A Nigerian appeals court will rule on Wednesday on the opposition's legal bid to overturn President Bola Ahmed Tinubu's election victory, court administrators said.
Former Lagos governor Tinubu won the February 25 vote in a highly contested ballot that the main opposition Peoples Democratic Party (PDP) and Labour Party claim was marred by fraud and irregularities.
An Abuja petition court of five judges will rule on Wednesday whether the opposition claims are valid in proceedings broadcast live on television, the court administration said in a statement on Monday.
Whatever the outcome, it is not the final step, with the losing parties likely to take the decision to the Supreme Court for a further challenge, according to legal experts.
Tinubu took office in May and has already introduced a major set of reforms aimed at reviving Africa's largest economy and attracting more investors.
The president travelled on Monday to participate in the G20 summit in India, where he will be seeking more foreign investment in Africa's most populous nation.
Nigeria's elections have often been marred by violence and fraud claims and mostly end up in court. But February's ballot was one of the most tightly contested races since the country's 1999 return from military rule.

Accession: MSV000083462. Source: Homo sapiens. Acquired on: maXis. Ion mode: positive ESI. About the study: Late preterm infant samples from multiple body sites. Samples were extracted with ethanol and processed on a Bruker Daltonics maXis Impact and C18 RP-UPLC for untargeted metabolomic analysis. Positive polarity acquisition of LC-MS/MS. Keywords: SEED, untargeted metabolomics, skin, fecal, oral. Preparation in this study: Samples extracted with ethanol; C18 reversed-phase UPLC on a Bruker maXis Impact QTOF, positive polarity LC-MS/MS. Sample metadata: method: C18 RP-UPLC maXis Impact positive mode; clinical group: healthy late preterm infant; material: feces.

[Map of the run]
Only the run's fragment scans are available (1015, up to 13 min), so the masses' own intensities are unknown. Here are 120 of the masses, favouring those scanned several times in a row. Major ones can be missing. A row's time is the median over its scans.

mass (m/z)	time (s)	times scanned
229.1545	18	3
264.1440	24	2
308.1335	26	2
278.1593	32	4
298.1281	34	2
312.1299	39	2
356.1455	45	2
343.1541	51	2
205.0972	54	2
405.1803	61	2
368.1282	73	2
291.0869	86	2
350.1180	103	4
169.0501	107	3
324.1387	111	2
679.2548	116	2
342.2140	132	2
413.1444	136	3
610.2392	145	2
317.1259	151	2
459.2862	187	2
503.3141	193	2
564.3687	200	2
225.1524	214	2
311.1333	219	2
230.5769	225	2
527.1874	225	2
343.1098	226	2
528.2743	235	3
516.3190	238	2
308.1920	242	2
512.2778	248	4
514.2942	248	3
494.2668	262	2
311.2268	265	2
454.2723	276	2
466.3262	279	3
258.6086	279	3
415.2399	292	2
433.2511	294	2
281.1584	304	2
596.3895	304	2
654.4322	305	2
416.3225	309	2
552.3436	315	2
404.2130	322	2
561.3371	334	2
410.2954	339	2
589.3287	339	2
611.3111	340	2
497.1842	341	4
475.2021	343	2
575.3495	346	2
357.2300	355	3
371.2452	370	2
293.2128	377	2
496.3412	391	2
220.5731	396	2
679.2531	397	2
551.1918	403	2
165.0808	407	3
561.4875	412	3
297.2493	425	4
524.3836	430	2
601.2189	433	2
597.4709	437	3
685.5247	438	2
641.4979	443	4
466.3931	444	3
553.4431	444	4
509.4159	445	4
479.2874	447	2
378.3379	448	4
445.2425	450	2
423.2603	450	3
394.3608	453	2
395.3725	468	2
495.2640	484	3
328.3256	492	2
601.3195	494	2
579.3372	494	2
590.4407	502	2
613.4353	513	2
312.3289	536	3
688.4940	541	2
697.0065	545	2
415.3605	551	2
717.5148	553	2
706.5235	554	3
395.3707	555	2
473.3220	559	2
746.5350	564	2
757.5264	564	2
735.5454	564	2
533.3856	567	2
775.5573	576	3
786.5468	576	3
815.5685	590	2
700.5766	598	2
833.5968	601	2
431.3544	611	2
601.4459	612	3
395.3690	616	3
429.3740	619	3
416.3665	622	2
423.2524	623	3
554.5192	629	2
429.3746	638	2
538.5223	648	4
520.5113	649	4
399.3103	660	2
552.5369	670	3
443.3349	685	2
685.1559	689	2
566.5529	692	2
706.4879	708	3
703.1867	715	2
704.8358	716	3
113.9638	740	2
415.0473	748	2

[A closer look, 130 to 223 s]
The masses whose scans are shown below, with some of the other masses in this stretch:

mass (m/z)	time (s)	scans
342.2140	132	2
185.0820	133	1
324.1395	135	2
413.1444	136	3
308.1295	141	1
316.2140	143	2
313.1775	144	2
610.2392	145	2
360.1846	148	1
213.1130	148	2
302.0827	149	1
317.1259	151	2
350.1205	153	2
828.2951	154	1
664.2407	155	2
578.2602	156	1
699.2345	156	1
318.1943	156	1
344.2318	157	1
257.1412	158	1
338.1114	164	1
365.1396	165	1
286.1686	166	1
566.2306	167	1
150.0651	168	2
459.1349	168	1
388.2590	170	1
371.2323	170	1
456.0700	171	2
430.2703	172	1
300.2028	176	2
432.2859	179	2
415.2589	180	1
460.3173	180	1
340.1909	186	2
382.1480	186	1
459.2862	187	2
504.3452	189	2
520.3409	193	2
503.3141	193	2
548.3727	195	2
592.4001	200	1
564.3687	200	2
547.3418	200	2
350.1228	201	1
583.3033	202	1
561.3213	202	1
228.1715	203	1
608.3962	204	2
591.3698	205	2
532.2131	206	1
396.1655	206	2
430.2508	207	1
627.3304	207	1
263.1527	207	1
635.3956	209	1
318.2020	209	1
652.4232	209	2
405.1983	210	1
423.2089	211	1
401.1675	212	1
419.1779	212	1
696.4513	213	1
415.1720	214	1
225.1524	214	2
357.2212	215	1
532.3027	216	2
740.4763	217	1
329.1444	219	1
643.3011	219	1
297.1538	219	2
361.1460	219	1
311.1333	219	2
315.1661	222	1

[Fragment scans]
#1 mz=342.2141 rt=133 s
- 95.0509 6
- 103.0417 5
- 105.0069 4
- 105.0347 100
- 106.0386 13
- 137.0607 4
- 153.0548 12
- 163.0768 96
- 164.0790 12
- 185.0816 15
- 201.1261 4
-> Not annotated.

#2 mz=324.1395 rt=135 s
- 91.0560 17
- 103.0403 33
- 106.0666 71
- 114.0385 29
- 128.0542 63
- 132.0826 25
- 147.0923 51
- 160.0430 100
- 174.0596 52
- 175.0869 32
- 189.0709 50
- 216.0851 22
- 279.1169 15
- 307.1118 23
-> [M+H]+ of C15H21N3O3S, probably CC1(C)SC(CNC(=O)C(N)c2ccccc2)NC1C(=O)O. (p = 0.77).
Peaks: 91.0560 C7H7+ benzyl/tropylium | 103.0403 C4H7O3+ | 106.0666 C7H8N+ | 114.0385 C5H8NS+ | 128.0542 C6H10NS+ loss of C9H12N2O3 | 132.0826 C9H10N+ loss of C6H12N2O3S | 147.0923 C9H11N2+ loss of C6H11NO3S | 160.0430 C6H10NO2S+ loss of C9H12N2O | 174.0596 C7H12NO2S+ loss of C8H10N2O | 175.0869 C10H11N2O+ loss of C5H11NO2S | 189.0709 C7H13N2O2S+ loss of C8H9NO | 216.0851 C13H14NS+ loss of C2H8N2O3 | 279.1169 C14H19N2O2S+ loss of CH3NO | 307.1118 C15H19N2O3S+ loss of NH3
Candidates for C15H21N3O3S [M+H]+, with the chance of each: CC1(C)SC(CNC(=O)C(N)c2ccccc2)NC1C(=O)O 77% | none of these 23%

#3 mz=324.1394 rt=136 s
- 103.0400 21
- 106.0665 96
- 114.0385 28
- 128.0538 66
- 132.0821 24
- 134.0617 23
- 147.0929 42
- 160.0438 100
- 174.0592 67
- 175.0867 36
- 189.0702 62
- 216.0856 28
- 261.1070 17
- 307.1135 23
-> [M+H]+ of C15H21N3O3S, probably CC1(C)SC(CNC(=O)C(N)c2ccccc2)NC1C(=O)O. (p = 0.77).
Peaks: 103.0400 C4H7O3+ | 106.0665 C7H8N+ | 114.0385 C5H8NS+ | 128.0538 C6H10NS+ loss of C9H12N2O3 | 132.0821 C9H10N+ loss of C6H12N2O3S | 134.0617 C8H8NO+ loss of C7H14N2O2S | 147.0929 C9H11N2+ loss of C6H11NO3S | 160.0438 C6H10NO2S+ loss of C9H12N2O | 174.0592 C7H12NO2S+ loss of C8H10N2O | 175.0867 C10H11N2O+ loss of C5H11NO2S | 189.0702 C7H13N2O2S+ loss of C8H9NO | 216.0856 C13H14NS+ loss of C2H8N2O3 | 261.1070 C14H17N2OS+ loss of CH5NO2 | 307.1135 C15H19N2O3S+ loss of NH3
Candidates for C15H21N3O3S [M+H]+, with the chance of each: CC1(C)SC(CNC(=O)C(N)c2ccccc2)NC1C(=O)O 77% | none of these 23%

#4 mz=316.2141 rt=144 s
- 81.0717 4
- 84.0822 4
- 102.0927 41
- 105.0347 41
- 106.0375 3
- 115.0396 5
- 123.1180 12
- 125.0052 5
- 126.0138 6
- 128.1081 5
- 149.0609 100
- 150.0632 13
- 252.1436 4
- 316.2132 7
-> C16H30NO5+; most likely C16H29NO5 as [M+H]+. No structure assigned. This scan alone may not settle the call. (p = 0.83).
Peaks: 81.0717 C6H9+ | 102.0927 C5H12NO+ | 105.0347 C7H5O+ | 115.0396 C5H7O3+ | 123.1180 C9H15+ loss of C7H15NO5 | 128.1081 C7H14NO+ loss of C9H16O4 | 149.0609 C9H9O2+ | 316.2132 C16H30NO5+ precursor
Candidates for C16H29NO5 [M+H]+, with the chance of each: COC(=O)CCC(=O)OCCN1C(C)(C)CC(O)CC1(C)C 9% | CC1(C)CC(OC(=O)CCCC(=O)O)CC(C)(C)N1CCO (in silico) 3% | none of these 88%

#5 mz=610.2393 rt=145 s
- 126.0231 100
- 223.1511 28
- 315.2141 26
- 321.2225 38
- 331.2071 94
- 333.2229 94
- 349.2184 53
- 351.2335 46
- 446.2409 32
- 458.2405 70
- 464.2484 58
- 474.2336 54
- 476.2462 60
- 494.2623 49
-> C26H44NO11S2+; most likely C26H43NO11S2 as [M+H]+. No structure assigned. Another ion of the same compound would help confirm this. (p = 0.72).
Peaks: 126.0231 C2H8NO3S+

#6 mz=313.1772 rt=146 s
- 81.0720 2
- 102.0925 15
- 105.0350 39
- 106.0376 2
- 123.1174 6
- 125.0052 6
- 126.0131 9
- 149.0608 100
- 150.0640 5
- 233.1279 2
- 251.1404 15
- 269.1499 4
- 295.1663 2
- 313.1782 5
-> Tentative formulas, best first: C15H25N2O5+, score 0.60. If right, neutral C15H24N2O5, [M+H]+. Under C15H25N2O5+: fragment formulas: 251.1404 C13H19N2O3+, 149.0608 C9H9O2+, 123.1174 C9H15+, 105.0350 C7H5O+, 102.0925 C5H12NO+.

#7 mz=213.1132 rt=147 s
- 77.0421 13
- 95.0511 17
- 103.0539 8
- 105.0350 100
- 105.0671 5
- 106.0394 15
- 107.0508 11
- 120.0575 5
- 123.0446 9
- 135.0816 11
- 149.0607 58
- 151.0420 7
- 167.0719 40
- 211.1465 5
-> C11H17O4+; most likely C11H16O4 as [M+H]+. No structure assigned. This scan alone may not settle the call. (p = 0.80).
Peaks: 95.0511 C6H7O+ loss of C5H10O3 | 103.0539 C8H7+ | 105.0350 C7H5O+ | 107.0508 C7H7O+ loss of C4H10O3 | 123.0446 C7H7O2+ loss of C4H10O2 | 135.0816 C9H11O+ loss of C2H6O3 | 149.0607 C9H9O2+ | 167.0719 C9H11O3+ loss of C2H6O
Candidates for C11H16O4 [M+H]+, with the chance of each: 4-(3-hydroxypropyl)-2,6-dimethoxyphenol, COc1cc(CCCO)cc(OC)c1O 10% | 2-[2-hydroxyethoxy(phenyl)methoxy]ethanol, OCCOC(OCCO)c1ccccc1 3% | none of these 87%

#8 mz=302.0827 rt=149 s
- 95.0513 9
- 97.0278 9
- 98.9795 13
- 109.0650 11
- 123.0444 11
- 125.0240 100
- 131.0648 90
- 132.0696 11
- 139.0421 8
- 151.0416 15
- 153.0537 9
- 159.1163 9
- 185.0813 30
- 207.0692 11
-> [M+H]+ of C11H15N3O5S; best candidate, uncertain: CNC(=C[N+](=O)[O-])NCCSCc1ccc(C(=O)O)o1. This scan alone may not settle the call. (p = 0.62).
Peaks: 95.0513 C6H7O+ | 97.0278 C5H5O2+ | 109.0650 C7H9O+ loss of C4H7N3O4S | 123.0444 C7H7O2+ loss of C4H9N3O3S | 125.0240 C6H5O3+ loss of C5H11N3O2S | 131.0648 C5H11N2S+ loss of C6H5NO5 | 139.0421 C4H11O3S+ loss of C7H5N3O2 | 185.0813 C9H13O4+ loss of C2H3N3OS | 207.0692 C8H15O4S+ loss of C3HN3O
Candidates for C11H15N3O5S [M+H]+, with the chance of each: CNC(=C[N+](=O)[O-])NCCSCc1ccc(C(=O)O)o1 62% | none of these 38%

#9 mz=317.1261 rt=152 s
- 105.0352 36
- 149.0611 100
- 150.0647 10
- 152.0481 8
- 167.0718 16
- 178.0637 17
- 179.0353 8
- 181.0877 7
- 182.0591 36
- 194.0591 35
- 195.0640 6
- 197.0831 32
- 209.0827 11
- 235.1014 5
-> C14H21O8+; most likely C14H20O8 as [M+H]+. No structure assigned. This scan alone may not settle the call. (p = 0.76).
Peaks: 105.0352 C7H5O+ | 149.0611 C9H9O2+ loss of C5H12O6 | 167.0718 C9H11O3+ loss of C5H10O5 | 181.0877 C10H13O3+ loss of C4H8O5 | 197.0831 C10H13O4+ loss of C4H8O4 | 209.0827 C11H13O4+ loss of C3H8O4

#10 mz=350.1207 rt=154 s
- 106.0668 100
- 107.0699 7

For the first time, a major third party candidate, Labour's Peter Obi, challenged the traditional dominance of the ruling All Progressives Congress and the PDP, who have shared power since Nigeria's return to democracy.
The Independent National Electoral Commission, or INEC, had introduced new technology aimed at improving transparency by uploading results in real time.
But the PDP and Labour both challenged the results, claiming various irregularities, including INEC's failure to follow electoral law, fraud, vote rigging and allegations Tinubu did not meet constitutional requirements.
INEC recognised technical "glitches" but dismissed claims the vote was not free and fair.
Tinubu's government came to power with Nigeria facing huge economic challenges, rising poverty and a myriad of security problems, from jihadists to intercommunal clashes and kidnap gangs.